Increase sensor stake

Only the owner of the sensor can increase the stake.

POST /sensorregistrydispatcher/increase

Expects the following parameters:

  • sensor: address of the sensor contract.
  • stakeamount: uint, amount of DTX that need to be added to the current stake.

Decrease sensor stake

Only the owner of the sensor can decrease the stake. Stake can not be decreased below the minimum stake amount of 10 DTX.

POST /sensorregistrydispatcher/decrease

Expects the following parameters:

  • sensor: address of the sensor contract.
  • stakeamount: uint, amount of DTX that need to be subtracted from the current stake.

Search for sensors

Queries the MongoDB collection where sensors have been saved.

GET /sensorregistrydispatcher/list

Expects the following query parameters:

  • limit: uint, max number of sensors to return (useful for pagination).
  • skip: uint, skip to index (useful for pagination).
  • sort: string, parameter on which to sort (useful for pagination).
  • dir: string, sort direction, desc or asc (useful for pagination).

You can also add custom Mongo query parameters like this: &name=test(see https://github.com/settlemint/lib-ethereum/blob/master/src/utils/ParseMongoQueryString.js for documentation)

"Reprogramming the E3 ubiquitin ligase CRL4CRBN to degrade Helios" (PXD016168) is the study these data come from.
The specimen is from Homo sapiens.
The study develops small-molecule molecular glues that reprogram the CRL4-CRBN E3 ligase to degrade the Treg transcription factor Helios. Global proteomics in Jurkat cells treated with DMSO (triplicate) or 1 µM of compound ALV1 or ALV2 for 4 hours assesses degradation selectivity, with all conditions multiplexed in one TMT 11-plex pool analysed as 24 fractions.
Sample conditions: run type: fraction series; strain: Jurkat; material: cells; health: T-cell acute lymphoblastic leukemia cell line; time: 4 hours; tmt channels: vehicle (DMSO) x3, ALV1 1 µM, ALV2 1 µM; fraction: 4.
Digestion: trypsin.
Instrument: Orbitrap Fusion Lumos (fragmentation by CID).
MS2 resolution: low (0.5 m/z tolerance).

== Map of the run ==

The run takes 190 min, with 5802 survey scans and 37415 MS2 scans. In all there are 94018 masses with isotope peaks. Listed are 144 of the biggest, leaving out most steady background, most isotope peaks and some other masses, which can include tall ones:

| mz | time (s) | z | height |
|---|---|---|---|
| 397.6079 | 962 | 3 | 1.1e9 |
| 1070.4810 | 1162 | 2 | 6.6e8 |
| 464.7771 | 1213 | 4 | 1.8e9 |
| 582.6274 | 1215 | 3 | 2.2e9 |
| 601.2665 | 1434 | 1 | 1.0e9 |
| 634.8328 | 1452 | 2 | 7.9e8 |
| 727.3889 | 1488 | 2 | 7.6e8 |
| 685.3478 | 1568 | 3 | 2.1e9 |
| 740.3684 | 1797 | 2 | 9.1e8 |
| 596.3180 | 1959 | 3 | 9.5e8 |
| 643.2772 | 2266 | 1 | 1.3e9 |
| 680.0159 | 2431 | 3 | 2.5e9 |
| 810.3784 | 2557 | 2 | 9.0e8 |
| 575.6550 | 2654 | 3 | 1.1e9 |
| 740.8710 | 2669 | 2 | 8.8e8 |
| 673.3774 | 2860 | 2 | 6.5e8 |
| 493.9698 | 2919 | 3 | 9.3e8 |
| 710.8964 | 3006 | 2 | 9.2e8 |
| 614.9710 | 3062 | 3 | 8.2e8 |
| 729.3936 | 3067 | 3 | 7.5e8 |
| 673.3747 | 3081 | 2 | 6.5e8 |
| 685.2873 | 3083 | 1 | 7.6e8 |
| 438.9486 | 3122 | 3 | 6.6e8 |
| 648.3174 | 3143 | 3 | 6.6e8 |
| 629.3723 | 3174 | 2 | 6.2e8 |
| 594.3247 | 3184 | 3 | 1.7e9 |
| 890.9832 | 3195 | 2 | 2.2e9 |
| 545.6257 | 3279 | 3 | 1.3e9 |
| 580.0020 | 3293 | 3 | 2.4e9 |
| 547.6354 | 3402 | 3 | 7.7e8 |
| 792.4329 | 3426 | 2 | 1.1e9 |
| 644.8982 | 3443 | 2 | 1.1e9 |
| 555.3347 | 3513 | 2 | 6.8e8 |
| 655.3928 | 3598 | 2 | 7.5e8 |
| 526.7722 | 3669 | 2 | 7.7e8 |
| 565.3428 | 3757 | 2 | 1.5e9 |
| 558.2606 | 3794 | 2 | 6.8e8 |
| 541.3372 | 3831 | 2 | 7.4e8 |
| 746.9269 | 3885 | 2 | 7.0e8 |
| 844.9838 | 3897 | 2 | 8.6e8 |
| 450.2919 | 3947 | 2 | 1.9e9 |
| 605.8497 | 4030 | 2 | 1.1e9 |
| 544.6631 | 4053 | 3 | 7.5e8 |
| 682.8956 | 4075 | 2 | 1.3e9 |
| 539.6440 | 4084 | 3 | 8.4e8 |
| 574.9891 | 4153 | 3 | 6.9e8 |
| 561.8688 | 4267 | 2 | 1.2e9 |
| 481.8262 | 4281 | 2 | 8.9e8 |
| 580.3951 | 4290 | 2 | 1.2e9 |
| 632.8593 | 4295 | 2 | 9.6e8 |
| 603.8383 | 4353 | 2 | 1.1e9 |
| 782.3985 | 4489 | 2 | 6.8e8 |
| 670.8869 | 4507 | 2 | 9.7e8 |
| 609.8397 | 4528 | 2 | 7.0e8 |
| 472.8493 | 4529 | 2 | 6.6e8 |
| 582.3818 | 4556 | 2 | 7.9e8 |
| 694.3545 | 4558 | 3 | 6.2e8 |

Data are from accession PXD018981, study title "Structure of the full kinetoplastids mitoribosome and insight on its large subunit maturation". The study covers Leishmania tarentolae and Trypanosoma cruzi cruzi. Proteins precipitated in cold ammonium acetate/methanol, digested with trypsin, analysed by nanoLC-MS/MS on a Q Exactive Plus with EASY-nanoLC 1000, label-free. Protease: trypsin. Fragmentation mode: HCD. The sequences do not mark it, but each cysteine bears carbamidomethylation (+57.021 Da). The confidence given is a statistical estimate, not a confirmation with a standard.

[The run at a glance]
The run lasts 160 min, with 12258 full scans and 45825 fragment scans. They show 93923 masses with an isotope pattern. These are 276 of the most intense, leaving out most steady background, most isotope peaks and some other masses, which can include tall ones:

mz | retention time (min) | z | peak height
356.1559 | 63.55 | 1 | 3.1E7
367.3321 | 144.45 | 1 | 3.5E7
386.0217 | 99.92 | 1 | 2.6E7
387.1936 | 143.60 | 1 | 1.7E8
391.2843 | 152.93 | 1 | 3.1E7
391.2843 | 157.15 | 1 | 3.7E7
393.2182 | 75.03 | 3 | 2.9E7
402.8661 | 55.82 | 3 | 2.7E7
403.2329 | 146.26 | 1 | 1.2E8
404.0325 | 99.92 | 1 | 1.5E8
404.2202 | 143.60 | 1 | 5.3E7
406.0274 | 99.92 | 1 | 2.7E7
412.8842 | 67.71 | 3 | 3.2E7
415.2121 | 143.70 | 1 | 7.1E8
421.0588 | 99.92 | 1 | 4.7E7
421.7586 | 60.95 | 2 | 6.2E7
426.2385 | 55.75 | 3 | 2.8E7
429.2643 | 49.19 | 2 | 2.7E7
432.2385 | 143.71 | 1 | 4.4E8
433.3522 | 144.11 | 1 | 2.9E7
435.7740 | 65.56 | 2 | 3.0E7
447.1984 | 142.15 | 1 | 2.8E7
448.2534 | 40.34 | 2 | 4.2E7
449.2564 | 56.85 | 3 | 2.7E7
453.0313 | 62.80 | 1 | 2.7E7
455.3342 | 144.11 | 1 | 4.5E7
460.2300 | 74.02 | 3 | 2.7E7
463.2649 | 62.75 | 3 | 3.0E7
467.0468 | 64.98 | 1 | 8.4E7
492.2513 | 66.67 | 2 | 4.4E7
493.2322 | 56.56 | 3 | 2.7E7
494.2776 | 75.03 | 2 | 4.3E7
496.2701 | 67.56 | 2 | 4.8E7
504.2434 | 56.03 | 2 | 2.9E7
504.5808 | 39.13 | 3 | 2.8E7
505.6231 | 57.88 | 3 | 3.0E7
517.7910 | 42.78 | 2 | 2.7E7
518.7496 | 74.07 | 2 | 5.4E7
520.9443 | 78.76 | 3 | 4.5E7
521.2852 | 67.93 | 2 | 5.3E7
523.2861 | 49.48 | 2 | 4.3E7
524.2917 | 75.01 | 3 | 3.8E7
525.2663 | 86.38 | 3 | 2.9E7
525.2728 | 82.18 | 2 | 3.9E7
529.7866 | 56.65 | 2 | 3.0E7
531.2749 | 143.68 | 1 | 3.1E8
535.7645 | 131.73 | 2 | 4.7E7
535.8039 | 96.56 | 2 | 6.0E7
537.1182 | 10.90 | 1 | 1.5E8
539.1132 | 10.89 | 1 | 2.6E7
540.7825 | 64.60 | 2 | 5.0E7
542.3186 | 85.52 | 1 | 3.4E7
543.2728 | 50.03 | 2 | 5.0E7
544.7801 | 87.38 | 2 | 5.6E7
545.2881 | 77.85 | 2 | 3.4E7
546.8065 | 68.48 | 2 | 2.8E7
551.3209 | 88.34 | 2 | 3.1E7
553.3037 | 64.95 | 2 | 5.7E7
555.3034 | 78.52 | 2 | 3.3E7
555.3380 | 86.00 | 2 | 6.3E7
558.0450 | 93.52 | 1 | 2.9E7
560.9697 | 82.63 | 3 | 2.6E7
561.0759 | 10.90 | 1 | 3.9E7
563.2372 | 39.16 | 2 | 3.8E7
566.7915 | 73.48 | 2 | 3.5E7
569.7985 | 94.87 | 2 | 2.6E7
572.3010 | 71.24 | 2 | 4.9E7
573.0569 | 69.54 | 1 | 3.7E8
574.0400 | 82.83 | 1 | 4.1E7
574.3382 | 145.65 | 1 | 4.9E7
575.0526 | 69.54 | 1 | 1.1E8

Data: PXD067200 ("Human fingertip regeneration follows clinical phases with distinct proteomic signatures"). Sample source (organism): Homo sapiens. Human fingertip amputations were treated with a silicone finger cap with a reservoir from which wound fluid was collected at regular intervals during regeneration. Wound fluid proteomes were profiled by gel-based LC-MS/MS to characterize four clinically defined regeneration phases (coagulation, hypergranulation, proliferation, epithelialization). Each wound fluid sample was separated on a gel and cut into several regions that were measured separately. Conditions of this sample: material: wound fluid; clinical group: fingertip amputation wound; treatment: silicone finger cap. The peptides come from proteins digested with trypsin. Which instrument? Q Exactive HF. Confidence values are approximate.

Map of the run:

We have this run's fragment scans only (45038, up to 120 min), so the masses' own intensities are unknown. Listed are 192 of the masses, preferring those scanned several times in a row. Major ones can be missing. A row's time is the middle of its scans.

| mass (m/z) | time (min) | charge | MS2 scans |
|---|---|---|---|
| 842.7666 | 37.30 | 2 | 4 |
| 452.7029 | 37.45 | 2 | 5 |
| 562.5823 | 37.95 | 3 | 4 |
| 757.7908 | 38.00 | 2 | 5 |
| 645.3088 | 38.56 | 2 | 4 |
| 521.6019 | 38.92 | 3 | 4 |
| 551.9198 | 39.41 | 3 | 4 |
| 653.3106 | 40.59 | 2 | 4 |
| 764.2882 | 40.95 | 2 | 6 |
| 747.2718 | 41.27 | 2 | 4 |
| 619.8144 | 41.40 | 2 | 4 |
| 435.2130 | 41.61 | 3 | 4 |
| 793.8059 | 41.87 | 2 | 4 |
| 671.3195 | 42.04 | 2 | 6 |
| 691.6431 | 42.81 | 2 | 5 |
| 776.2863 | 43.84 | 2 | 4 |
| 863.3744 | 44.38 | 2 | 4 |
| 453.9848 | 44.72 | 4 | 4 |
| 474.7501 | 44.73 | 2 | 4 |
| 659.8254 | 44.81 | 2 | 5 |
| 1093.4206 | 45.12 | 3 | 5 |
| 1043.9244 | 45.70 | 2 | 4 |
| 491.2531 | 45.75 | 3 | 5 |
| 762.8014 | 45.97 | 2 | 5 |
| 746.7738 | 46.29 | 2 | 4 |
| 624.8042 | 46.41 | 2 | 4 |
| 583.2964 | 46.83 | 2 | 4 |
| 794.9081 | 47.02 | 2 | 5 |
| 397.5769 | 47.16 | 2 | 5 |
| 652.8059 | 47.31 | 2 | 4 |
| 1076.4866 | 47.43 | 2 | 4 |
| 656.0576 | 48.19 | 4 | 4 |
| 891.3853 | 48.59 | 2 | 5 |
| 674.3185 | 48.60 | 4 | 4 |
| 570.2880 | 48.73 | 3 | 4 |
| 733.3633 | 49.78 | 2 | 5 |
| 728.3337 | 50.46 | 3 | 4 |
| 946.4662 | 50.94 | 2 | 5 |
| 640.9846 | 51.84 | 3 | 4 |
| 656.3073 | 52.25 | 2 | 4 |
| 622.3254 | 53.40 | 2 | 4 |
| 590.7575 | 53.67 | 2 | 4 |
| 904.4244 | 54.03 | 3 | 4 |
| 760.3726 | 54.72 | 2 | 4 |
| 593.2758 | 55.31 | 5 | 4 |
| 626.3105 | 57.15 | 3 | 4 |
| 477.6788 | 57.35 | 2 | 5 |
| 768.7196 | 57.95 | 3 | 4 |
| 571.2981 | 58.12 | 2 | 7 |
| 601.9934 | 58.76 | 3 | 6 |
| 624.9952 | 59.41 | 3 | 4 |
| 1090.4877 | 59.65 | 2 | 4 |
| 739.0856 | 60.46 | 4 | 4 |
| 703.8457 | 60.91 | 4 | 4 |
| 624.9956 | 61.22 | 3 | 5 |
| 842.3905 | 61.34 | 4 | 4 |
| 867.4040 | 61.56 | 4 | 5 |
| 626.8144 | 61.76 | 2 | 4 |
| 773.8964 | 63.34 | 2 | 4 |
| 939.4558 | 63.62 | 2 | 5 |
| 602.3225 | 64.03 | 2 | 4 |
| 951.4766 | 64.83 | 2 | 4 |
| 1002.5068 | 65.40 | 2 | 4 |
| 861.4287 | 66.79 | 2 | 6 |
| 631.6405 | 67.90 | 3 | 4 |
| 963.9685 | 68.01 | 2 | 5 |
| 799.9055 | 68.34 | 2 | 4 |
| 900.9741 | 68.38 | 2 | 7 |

The response looks like this:

{
 “base”: {
   “_id”: “5a9eb5b2069f7500164c2c1f”,
   “originContractName”: “SensorRegistry”,
   “originContractAddress”: “0x66de1793a8f30b855d4c4555fb032f12b3aa4ea3”,
   “key”: “0x66de1793a8f30b855d4c4555fb032f12b3aa4ea3”,
   “withdrawfundsrole”: “WITHDRAW_FUNDS_ROLE”,
   “curatechallengerole”: “CURATE_CHALLENGE_ROLE”,
   “gatekeeper”: “0xd8d085290d1f24bde8826dbcd62c0f79d75dc90d”,
   “token”: “0x4a958cd3d99112f4a0a6545d52bb377bdca3b561”,
   “listingfactory”: “0xbba3bc3d839e6bd8800930079e7482937db21bdf”
 },
 “synced”: true,
 “total”: 1,
 “items”: [
   {
     “_id”: “5a9eb5b3069f7500164c2c21",
     “originContractName”: “SensorRegistry”,